On a field trip to the Umbria region, students experienced St. Patrick's well, which was completed in 1537 and features a unique double helix design.
The Joseph S. Bruno Auburn Abroad in Italy program is designed to give Auburn University students the opportunity to participate in a 21st century Grand Tour.
Executive Director Linda Ruth considers the structure of the 12-week program to be a modern equivalent to the Grand Tour of the 17th and 18th centuries, when educated European men and women would end their formal education with a trip around Europe, spending months, sometimes years, visiting the places and sites they had studied.
For three months, Auburn students typically have lectures on Mondays and Wednesdays that cover what Ruth calls "Italy ology" Ė all aspects of the Italian culture, including its language, music, art, history, architecture and cuisine. They live in the Palazzo Chigi (pronounced key-gee), a historical feature of Ariccia, Italy, immersing themselves in the local community.
Field trips around the country typically occur on Tuesdays and Thursdays of each week to visit what they discuss in class. Such trips include a leather school in Florence, a pottery factory and wood workshop in Orvieto, the Basilica of St. Francis in Assisi and tours in Rome and Pompeii.
The schedule has been so full, Caroline Stephens, a junior in political science and psychology, admitted she didn't have time to think about being homesick.
A portion of the Palazzo Chigi was remodeled to accommodate the Auburn program and includes a kitchen where students eat and learn to cook.
When Libby Woodruff was an art major at Auburn, she said she studied Italy intensely and even did a full analysis on Michelangelo's David. She has since changed her major to apparel merchandising, design and production management, but was finally able to see the famous statue and sketch it when the summer Auburn Abroad in Italy class traveled to Florence during one of the 12 weeks.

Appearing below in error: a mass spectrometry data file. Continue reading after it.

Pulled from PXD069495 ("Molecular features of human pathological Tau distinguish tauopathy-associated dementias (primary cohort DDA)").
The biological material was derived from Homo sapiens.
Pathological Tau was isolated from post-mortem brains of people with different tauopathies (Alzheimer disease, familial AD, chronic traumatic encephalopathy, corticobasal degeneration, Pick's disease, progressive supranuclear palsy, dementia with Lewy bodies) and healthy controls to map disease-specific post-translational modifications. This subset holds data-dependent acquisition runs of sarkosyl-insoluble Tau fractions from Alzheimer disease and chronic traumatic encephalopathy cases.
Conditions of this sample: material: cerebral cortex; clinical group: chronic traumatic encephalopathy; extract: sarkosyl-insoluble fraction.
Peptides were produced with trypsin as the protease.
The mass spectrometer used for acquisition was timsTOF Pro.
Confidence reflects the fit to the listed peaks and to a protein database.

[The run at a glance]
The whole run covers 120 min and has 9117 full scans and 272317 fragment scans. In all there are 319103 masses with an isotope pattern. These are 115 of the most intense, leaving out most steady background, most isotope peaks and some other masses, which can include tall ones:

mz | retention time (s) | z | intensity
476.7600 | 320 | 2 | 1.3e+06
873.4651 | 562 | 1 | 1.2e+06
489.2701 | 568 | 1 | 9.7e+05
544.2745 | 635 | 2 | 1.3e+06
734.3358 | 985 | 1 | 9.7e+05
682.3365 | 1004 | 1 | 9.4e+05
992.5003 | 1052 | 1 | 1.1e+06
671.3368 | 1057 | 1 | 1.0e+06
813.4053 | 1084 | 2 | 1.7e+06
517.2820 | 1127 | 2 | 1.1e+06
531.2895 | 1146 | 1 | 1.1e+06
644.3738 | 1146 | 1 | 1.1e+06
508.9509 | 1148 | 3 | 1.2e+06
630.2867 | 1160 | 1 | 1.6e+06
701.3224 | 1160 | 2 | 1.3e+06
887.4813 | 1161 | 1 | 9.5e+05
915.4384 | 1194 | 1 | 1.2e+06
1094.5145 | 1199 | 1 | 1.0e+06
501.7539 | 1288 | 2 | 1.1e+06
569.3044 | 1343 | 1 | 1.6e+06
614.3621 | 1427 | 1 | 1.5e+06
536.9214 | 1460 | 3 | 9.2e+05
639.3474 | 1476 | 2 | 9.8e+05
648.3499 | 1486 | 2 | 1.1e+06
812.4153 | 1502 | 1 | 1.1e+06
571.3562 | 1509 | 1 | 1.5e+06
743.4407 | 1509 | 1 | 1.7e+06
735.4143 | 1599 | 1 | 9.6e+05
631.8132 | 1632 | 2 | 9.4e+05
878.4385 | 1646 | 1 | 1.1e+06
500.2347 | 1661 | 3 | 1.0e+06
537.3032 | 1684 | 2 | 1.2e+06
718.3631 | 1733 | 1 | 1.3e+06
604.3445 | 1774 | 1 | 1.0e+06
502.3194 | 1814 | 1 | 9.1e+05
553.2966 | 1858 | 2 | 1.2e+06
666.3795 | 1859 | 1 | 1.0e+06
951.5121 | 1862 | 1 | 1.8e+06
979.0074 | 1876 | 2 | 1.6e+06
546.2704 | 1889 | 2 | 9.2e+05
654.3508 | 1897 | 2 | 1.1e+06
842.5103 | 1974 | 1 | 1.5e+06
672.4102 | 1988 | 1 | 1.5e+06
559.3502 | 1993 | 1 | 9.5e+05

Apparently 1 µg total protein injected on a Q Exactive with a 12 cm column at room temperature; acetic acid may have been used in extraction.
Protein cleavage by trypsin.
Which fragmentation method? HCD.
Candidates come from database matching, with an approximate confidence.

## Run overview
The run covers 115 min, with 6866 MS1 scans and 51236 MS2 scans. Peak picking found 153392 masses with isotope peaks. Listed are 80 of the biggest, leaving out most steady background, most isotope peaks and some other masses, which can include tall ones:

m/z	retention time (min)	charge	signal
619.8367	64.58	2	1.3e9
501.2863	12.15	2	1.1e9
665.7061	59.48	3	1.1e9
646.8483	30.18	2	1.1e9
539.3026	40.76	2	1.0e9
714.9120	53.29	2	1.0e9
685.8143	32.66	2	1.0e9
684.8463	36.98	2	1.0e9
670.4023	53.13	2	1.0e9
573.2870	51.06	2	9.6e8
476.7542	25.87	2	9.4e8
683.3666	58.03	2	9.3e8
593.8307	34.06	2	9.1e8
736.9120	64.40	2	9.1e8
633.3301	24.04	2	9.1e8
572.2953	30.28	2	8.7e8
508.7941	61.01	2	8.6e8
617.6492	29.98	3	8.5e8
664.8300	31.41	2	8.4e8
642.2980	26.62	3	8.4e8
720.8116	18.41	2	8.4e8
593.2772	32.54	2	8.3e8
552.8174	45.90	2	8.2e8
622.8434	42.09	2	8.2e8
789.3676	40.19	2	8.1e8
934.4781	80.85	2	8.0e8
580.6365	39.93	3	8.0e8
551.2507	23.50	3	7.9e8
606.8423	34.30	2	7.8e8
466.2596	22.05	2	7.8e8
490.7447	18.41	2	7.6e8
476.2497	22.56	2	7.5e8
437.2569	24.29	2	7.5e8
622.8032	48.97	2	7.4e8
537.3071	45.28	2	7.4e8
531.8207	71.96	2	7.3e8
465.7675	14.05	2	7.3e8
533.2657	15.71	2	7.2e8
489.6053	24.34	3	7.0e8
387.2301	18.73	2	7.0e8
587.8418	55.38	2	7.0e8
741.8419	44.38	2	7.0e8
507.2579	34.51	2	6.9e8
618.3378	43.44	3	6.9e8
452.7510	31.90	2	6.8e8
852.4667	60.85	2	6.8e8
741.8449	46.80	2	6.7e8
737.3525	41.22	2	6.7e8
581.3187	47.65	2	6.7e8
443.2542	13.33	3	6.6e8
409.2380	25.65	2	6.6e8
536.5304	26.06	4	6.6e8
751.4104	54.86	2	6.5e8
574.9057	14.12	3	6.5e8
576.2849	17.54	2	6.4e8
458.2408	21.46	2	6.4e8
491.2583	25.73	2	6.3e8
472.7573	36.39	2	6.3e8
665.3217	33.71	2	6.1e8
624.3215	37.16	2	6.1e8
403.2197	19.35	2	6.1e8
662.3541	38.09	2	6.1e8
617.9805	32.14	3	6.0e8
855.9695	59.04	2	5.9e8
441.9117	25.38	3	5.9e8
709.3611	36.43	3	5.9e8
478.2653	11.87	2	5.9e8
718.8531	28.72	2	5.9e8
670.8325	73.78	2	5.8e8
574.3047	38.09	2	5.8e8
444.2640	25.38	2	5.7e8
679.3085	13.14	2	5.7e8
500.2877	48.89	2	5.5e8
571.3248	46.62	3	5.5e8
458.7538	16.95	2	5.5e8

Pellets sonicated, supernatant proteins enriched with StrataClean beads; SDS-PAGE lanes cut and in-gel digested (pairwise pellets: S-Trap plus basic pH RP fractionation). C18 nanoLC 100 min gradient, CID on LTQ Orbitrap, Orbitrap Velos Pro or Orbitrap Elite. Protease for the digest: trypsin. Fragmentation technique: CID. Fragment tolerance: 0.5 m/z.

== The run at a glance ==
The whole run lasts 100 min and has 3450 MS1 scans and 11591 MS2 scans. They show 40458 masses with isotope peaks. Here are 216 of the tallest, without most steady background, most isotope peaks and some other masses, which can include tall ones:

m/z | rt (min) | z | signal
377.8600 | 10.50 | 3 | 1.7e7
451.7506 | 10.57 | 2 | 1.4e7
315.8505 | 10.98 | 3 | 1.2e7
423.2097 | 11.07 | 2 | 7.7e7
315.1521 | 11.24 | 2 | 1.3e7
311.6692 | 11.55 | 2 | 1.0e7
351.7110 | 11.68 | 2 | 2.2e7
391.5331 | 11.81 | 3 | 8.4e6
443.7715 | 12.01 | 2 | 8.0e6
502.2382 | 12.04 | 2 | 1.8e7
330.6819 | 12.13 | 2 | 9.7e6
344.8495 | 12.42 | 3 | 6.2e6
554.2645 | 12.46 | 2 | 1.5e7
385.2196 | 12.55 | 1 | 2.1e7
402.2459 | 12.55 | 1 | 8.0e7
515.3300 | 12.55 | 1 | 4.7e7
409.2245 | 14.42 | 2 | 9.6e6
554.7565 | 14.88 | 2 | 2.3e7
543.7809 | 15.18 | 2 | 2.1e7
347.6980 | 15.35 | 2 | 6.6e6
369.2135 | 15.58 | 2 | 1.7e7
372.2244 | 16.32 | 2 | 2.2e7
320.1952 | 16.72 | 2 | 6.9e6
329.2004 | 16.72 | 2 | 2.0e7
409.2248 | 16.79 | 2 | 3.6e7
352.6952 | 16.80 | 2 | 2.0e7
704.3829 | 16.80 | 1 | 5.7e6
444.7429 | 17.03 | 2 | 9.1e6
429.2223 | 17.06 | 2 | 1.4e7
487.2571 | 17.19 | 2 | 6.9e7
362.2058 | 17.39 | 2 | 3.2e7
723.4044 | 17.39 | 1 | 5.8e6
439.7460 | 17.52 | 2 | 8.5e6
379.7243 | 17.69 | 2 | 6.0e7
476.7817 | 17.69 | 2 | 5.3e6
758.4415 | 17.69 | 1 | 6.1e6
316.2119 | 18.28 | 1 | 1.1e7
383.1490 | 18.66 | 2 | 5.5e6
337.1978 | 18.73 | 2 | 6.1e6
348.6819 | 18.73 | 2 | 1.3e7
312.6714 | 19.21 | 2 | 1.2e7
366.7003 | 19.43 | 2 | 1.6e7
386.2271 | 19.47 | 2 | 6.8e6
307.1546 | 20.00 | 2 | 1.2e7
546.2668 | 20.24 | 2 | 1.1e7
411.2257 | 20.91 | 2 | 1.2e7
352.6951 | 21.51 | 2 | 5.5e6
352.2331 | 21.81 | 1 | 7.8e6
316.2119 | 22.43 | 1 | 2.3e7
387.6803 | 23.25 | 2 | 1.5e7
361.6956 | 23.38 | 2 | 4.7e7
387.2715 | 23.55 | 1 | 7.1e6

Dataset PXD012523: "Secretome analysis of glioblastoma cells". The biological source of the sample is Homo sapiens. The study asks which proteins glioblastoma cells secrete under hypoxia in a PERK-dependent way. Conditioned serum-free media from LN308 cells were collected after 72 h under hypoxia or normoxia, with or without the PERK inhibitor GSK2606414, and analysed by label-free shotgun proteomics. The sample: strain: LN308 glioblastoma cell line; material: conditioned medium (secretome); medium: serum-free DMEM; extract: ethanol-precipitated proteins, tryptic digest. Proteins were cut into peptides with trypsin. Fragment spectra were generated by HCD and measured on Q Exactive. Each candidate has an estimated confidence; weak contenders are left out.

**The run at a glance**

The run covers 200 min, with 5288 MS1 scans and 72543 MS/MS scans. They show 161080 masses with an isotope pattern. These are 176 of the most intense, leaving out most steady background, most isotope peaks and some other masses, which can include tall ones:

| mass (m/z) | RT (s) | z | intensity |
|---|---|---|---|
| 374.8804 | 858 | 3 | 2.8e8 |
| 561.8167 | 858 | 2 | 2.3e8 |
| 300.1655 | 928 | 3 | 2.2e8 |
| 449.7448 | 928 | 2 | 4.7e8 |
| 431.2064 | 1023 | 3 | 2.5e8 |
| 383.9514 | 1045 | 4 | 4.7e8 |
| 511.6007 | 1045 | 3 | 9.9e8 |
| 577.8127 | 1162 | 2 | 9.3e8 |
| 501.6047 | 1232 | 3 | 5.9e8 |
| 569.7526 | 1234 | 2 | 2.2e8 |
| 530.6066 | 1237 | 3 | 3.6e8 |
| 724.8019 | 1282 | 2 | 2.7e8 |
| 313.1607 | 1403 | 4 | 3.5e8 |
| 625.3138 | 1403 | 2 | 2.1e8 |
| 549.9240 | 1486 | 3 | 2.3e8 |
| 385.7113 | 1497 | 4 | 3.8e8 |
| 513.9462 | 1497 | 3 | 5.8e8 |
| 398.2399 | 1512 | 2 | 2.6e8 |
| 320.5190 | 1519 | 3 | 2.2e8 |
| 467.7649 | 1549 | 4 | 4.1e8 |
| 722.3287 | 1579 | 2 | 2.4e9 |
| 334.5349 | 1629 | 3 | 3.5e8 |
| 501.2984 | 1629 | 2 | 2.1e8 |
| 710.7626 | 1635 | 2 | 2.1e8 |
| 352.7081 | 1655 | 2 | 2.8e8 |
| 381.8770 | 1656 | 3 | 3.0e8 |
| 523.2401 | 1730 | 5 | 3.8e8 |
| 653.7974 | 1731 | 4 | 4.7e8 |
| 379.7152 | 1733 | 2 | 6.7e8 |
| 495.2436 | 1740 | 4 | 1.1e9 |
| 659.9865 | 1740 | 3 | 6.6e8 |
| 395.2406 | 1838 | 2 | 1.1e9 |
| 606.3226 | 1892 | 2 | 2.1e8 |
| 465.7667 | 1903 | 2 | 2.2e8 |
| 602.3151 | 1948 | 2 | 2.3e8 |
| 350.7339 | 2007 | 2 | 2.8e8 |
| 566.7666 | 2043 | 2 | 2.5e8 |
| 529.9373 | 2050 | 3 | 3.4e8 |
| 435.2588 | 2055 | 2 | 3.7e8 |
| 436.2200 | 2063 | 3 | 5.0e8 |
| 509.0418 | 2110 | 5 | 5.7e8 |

Since 2002 when the College of Human Sciences and the city of Ariccia agreed to offer a unique educational opportunity for American college students, the people of Ariccia have become accustomed to the influx and welcome a new group of Auburn students three times a year.
Kathryn Davis, a senior in interior design, said one of her favorite things to do is visit the grocery store down the corso (main street) where the husband and wife owners recognize her as a student and willingly help her practice her language skills. A class called "Survival Italian" is meant to give students enough understanding of the language to ‘survive' for three months.
"I think Auburn purposefully put us in Ariccia so this community could help us grow and really become cultured," said Davis.
The Chigi Palace, where students live and attend class, is easily recognizable in Ariccia, not only for its enormous size, but it is located along the main road between the neighboring cities of Albano and Genzano. It is famous throughout Italy as the prominent Italian artist and architect Gian Lorenzo Bernini was responsible for its design. Bernini's work is all over Italy and around Ariccia, including the Collegiate Church of Santa Maria Assunta across the street from the palace.
"I think Auburn purposefully put us in Ariccia so this community could help us grow and really become cultured."
— Kathryn Davis
The noble Chigi family inhabited the residence for centuries, including when Cardinal Fabio Chigi was elected head of the Catholic Church in 1655. Chigi, who became Pope Alexander VII, was responsible for commissioning Bernini to design St. Peter's Square in Rome. The colossal colonnades that surround the square like arms stretching out from St. Peter's Basilica bear the pope's name as well as the Chigi family symbol, which can be found throughout Rome and Ariccia.
After the Chigi family gave the home and all its contents to the city in 1988, it became a public museum and location for special events including concerts and weddings. Many of the furnishings are the same as they were four centuries ago.
The section of the palace used by Auburn University was renovated in 2009 to create a gathering space, kitchen, classroom and living quarters to accommodate 20 students. Another classroom was made in a different part of the palace.